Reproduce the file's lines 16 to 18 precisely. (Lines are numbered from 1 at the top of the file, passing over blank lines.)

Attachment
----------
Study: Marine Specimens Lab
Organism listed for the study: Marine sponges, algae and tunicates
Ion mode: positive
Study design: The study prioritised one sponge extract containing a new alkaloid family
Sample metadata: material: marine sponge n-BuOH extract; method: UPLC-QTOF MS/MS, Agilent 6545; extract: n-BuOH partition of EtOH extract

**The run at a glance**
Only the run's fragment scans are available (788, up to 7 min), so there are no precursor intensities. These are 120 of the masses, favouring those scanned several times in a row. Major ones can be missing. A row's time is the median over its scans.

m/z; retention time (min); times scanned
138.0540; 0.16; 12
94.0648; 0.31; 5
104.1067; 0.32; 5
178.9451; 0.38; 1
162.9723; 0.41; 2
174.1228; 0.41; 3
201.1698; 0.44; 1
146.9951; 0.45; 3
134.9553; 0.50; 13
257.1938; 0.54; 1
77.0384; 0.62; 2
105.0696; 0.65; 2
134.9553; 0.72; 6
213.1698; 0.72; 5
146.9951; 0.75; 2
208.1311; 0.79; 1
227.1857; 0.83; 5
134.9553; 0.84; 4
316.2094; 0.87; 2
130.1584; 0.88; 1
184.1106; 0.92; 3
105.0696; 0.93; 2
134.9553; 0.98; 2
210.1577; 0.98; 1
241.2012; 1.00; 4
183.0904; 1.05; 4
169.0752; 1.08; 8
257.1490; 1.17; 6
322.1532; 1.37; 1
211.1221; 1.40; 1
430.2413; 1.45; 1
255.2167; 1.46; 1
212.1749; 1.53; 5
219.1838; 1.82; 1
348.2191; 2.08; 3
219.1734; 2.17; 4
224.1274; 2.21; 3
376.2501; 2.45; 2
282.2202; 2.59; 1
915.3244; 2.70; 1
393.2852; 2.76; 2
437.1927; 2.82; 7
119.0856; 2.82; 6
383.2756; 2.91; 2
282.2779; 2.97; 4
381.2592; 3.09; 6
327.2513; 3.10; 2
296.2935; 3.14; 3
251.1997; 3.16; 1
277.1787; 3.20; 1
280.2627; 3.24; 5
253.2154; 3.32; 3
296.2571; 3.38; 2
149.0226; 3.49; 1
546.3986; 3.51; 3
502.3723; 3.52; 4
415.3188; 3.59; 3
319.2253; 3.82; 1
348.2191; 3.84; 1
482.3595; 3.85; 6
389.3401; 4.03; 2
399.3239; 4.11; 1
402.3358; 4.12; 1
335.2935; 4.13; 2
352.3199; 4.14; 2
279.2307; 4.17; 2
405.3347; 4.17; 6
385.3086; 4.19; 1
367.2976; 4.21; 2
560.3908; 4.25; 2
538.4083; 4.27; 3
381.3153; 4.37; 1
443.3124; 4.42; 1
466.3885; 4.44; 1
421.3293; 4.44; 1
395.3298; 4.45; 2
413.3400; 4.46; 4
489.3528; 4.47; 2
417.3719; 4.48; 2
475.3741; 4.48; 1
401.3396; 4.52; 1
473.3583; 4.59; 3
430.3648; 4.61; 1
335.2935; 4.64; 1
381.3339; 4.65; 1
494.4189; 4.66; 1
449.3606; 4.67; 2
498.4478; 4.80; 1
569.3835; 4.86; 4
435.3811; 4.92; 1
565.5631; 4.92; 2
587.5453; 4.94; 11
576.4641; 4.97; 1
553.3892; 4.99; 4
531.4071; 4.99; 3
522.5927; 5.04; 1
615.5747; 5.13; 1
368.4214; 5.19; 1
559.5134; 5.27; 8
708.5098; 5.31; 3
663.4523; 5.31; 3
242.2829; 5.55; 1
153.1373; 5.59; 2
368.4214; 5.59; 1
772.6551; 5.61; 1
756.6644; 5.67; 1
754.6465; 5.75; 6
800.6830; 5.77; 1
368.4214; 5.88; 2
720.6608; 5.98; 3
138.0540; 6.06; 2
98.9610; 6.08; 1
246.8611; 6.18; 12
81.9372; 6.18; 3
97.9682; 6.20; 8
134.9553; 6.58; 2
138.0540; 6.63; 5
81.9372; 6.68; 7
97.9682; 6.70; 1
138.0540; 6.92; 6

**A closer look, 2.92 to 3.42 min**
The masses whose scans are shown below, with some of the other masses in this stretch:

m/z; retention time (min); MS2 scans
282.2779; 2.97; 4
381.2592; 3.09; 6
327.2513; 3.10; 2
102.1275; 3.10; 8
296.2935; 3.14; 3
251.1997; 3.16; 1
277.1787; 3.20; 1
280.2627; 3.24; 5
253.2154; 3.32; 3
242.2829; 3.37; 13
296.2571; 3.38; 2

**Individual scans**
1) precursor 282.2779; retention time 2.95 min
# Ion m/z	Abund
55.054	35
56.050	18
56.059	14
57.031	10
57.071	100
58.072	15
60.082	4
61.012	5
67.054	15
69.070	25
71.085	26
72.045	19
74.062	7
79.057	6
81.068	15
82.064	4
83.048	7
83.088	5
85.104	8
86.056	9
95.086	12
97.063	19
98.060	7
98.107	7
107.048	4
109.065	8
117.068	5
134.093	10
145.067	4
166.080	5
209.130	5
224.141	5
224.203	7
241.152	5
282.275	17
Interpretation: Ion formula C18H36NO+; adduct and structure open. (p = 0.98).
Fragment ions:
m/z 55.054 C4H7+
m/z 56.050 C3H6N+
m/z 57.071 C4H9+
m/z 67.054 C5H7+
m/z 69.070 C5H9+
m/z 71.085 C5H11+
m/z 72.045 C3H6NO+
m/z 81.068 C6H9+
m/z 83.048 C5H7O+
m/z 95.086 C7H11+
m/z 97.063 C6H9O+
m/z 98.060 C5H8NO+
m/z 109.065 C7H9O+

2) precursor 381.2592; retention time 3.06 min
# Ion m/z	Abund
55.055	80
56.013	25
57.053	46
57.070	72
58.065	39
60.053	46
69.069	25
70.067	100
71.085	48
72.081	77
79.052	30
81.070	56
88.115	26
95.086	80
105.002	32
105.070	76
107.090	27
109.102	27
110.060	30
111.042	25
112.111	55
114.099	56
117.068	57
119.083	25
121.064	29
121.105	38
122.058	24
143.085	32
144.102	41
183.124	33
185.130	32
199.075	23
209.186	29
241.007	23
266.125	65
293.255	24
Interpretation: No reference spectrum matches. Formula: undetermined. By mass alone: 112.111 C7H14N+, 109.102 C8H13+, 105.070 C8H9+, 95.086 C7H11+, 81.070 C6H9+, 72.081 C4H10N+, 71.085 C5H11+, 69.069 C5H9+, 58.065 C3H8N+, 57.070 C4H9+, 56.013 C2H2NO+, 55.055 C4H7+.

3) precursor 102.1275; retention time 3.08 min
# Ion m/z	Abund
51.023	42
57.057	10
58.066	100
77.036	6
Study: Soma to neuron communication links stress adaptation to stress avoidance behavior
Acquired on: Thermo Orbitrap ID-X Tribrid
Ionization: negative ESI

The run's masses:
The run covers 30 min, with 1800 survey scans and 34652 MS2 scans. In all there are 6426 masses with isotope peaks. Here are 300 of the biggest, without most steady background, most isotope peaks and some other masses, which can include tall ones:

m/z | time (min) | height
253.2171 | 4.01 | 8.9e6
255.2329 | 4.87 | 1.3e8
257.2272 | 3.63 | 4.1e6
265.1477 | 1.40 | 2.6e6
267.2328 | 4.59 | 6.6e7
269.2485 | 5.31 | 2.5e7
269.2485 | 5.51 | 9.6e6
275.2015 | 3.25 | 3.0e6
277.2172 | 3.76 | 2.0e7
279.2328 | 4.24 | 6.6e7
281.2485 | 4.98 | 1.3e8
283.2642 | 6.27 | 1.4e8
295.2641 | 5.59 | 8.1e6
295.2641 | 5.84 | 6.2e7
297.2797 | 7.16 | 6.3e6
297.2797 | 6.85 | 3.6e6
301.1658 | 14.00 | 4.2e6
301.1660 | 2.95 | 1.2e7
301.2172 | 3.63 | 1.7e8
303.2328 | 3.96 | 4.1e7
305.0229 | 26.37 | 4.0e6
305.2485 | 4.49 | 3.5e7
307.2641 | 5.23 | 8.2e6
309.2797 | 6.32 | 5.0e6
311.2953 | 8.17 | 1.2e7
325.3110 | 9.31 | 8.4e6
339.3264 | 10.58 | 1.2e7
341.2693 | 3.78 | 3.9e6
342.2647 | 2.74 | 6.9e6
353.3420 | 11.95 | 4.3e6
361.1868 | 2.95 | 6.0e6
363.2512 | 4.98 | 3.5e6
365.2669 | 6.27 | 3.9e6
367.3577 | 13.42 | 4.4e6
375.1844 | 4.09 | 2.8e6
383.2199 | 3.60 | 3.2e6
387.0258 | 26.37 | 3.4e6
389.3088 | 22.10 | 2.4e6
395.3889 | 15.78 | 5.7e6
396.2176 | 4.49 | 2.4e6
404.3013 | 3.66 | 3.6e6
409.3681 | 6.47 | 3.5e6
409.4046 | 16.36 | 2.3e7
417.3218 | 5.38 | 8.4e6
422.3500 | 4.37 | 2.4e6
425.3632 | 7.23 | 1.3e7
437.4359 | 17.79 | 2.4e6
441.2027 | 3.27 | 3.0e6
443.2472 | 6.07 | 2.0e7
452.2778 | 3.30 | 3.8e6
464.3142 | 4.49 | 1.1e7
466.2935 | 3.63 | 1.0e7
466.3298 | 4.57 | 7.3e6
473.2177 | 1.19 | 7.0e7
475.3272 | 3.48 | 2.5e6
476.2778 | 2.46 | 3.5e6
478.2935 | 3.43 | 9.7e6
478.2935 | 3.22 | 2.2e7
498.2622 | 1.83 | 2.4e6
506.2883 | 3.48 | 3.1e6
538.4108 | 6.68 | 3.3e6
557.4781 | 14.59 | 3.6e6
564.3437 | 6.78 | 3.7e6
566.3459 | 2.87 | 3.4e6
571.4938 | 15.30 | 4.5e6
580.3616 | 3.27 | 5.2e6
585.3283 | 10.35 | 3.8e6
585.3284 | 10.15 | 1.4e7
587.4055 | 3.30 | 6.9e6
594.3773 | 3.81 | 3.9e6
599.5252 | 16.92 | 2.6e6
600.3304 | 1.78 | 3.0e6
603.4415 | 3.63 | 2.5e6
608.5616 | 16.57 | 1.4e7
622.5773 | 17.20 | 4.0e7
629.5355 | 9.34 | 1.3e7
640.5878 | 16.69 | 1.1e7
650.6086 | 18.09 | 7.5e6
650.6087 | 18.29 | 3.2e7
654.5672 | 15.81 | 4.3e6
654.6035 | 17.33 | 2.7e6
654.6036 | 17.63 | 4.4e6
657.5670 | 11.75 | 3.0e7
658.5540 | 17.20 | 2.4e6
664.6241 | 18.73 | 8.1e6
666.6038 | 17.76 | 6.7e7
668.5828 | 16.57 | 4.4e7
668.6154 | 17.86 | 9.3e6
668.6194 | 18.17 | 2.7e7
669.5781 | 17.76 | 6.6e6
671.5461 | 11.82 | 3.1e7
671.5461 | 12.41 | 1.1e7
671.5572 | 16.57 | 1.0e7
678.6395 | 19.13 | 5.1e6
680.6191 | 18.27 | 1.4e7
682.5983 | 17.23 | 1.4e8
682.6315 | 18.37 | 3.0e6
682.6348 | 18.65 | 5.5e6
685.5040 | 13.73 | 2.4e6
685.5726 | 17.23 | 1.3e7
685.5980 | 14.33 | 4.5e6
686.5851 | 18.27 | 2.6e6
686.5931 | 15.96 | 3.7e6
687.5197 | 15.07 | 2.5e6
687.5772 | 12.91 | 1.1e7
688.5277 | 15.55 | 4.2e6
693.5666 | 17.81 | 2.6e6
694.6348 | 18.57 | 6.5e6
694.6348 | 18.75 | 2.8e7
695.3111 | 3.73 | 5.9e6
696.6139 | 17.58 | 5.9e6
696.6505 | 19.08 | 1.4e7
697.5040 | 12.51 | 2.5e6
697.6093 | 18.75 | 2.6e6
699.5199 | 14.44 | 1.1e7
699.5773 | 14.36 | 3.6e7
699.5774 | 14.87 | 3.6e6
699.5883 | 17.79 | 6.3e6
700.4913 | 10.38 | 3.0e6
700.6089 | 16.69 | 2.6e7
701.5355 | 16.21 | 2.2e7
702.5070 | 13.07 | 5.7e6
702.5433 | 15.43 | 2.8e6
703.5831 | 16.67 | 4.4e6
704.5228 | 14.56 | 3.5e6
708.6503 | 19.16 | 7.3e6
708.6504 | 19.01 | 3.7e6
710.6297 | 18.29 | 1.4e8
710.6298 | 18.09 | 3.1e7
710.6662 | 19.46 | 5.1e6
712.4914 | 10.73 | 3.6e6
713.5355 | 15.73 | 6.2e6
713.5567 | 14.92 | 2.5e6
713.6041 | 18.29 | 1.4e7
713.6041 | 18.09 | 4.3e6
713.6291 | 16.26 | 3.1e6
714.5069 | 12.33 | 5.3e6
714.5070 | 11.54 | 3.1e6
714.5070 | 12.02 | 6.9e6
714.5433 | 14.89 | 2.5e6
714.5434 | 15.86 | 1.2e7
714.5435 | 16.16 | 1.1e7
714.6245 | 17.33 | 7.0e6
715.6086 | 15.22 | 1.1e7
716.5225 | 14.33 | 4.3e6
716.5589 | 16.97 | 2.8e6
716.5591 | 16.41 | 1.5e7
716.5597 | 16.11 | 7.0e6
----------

146.9951; 0.45; 3
134.9553; 0.50; 13
257.1938; 0.54; 1